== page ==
Why Learning Life? I firmly believe that only by collective action can democracy be preserved, so Learning Life’s work to connect families worldwide to discuss how we are all impacted by global issues resonated with me. Through this model, I believe Learning Life has done and will continue to do a lot of good work by providing a medium for discussion for a wide variety of people and families.  Aside from my passion for the mission of Learning Life, I also felt that an internship would help me cultivate my skills and make me into a better person.


Year, major and school: I am a junior at the George Washington University in Washington, DC, majoring in International Relations with a concentration in the Middle East, and minors in Journalism and Hebrew & Arabic Language & Culture.

Hobbies: I enjoy being outdoors, and started rock climbing and sculling (rowing) in summer 2021. I am also a big fan of skiing and running. I ran more than 800 miles for the first time in 2020 and climbed four high peaks. Two goals of mine are to pursue mountaineering and backcountry skiing.

Career aspirations: I am interested in working as a journalist in the Middle East, or a freelance travel videographer and photographer.

Why Learning Life? Learning Life’s Family Diplomacy Initiative offers a great opportunity for young adults to learn first hand information from other young people around the world. Through this program, I learned about current news in different area of the world, how people with different ethnicities, religions and values share their perspectives, and where their views come from.  What’s more, I learned how the program is able to bring diverse people together and foster a sense of global citizenship and community.  Learning Life’s values and mission have encouraged me to think more broadly and inclusively about different viewpoints and ideas.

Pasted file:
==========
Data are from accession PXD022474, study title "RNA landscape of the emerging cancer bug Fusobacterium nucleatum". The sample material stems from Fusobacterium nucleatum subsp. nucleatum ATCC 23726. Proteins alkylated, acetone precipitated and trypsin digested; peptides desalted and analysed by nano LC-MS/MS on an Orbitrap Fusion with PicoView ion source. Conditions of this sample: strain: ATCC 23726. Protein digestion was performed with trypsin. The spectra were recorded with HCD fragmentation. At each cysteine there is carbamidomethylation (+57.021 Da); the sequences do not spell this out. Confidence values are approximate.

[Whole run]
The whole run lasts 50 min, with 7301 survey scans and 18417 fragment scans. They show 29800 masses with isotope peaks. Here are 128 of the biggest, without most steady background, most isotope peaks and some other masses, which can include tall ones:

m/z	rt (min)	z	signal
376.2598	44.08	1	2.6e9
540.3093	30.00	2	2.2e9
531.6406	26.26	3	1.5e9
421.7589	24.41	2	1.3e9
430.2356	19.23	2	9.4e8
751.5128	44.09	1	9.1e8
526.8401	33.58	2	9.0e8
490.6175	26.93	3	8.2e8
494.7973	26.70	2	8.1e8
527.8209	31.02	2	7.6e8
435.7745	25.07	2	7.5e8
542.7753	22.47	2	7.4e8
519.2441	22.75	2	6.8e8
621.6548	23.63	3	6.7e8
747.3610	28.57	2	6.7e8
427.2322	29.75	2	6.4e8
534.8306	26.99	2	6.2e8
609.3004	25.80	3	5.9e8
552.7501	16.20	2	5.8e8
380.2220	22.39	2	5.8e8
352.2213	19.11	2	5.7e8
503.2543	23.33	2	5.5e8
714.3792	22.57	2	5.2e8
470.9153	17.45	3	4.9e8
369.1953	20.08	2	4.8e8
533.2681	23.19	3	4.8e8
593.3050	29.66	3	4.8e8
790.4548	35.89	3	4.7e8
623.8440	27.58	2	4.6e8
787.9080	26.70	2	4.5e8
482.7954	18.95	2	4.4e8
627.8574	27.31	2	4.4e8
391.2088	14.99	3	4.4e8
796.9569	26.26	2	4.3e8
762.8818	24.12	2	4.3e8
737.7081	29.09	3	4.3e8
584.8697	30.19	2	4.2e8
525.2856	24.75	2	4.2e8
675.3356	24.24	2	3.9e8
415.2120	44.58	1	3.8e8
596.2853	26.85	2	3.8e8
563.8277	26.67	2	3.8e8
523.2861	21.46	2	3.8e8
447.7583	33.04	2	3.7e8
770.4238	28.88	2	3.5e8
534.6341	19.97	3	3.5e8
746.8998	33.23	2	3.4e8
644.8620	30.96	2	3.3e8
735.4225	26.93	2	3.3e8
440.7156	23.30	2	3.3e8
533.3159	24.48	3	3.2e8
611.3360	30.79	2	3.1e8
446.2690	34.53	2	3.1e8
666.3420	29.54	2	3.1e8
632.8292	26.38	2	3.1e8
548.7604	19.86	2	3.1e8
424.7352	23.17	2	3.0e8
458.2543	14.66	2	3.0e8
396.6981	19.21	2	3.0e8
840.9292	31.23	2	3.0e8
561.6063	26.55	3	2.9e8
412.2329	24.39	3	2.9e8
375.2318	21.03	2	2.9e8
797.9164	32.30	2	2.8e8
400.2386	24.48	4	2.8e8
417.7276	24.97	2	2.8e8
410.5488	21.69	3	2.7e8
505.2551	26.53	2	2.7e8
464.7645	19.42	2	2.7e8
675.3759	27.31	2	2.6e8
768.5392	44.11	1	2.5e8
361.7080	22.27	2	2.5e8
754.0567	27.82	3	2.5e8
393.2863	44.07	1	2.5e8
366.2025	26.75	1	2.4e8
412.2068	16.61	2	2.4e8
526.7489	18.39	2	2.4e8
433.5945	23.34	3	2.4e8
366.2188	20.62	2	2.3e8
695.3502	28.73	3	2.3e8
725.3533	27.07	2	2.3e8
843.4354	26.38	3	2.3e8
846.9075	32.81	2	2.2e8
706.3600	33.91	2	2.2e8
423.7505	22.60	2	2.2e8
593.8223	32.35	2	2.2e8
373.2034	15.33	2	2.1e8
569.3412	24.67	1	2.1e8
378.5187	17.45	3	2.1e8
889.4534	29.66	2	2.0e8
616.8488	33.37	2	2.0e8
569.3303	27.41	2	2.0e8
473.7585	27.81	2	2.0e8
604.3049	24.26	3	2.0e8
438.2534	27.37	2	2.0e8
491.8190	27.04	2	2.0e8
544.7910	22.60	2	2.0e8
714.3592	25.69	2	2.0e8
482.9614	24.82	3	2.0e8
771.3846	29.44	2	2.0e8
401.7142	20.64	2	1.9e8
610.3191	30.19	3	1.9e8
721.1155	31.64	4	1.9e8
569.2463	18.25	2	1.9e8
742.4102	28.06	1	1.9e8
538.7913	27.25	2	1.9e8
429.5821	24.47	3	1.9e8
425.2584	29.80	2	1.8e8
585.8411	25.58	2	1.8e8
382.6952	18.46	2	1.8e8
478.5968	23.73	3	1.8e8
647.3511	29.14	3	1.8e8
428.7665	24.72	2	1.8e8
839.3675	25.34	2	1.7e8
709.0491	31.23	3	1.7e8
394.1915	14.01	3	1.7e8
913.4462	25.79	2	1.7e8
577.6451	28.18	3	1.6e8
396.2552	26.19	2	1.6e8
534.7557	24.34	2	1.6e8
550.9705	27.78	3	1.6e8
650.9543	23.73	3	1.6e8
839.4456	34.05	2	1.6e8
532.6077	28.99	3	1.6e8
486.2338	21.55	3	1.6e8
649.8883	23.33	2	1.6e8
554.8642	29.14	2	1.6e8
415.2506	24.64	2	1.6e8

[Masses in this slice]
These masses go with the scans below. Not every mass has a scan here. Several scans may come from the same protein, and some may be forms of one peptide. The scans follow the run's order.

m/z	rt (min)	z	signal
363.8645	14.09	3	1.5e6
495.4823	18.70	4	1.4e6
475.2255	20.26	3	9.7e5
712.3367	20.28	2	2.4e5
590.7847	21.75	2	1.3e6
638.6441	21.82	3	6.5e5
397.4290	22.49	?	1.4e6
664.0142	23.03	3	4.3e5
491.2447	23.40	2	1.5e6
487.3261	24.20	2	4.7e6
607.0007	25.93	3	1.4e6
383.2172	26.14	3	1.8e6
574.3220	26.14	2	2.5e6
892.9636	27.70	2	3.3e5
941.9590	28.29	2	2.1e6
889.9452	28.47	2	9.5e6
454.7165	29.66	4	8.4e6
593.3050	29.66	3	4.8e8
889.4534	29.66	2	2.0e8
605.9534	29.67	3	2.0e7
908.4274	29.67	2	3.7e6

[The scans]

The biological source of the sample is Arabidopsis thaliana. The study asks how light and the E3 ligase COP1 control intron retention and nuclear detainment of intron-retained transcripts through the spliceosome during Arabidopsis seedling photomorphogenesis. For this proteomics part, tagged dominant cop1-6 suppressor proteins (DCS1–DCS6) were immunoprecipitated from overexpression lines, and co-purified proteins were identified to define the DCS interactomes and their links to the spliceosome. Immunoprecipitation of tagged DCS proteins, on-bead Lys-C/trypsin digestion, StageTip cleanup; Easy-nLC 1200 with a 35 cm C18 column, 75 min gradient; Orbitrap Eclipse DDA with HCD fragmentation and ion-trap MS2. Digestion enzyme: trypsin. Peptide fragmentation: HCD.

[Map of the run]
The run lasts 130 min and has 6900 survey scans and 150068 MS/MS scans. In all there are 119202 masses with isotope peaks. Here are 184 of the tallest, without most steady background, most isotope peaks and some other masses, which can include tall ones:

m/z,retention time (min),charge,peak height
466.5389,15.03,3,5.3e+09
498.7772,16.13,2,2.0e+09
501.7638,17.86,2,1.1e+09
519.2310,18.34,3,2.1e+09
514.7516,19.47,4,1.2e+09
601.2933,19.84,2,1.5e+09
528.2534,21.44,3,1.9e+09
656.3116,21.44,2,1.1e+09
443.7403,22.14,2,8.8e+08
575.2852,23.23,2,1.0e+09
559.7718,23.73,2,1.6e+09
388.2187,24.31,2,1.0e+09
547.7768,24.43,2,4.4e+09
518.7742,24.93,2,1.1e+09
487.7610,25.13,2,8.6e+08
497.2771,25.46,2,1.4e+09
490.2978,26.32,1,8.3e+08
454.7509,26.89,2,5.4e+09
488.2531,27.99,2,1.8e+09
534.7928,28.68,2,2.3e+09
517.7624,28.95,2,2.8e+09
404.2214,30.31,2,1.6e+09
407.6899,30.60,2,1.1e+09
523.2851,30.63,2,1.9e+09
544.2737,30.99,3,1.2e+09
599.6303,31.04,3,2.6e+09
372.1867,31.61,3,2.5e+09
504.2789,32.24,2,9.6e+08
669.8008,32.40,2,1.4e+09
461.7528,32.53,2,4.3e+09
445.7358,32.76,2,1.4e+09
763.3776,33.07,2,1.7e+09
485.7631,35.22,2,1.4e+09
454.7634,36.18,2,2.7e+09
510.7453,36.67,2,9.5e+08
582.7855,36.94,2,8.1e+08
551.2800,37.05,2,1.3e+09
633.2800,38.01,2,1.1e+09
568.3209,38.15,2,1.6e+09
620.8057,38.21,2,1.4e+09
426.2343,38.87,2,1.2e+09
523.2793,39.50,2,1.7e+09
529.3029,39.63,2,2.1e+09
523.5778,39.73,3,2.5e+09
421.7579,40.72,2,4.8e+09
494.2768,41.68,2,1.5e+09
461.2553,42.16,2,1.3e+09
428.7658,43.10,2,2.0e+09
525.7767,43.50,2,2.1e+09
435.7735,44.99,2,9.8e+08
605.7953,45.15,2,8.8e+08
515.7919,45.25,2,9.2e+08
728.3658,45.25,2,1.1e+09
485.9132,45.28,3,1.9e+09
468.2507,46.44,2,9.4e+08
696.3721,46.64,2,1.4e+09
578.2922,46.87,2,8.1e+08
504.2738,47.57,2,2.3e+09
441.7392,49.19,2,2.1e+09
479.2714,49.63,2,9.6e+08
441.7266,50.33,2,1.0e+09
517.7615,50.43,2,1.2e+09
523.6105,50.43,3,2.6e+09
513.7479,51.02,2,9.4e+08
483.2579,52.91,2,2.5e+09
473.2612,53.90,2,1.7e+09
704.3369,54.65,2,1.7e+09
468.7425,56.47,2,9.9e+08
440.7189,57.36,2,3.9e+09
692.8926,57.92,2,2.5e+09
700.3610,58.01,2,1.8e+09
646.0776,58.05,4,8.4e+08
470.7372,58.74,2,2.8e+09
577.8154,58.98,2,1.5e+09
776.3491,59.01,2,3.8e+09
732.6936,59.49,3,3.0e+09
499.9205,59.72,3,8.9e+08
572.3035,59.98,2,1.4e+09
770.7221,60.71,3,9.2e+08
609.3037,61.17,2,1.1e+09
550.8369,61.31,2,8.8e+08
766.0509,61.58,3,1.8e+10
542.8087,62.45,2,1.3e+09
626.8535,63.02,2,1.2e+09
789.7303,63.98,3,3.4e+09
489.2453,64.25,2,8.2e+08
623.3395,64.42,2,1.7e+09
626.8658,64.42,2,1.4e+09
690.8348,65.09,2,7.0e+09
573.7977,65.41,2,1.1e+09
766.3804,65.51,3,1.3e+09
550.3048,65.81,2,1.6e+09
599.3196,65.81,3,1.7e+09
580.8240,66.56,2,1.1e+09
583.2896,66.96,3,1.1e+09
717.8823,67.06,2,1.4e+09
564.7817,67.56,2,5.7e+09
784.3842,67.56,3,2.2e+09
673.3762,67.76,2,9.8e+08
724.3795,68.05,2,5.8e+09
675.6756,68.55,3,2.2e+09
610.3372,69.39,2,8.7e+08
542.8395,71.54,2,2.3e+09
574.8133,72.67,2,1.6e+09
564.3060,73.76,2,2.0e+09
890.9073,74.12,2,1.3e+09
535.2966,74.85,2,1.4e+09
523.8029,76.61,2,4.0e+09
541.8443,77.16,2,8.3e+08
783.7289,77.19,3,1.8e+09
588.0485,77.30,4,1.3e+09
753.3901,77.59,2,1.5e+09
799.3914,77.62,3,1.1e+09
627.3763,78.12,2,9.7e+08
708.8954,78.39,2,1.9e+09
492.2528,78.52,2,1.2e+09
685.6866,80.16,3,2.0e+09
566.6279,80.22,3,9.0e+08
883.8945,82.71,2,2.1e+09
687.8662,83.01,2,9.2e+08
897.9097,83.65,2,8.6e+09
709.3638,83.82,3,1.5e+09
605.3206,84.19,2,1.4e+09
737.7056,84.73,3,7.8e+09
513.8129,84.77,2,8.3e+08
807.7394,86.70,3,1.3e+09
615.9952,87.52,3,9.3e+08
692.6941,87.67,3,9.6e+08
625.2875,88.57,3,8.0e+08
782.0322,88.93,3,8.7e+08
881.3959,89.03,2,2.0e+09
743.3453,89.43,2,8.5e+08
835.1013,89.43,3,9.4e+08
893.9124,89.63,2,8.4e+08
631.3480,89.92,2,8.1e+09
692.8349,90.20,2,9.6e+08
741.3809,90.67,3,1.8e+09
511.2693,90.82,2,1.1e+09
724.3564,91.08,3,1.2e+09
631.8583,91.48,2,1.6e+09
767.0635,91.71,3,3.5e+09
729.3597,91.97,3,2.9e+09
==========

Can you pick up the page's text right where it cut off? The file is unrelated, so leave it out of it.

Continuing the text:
Year, major, and school: I am a second-year student at the University of Massachusetts Amherst pursuing a dual degree in Spanish and Linguistics with a certificate in Teaching English as a Second Language and a certificate in American English Linguistics.

Hobbies: I enjoy trail running and discovering new places to run and explore. When I’m not spending time with my friends or playing with my cats, you’ll find me watching football.

Career aspirations: I chose to pursue a Spanish major when applying to colleges because it was the school subject that I felt most confident and excited about learning. Upon coming to college, I quickly learned about the many options for fields of study that I could pair with my Spanish major. When I discovered the certificate for Teaching English as a Second Language, I knew that was exactly what I wanted to do. Though I’m still working out the details, I’d like to teach English to Spanish speakers, whether it be in the United States or abroad.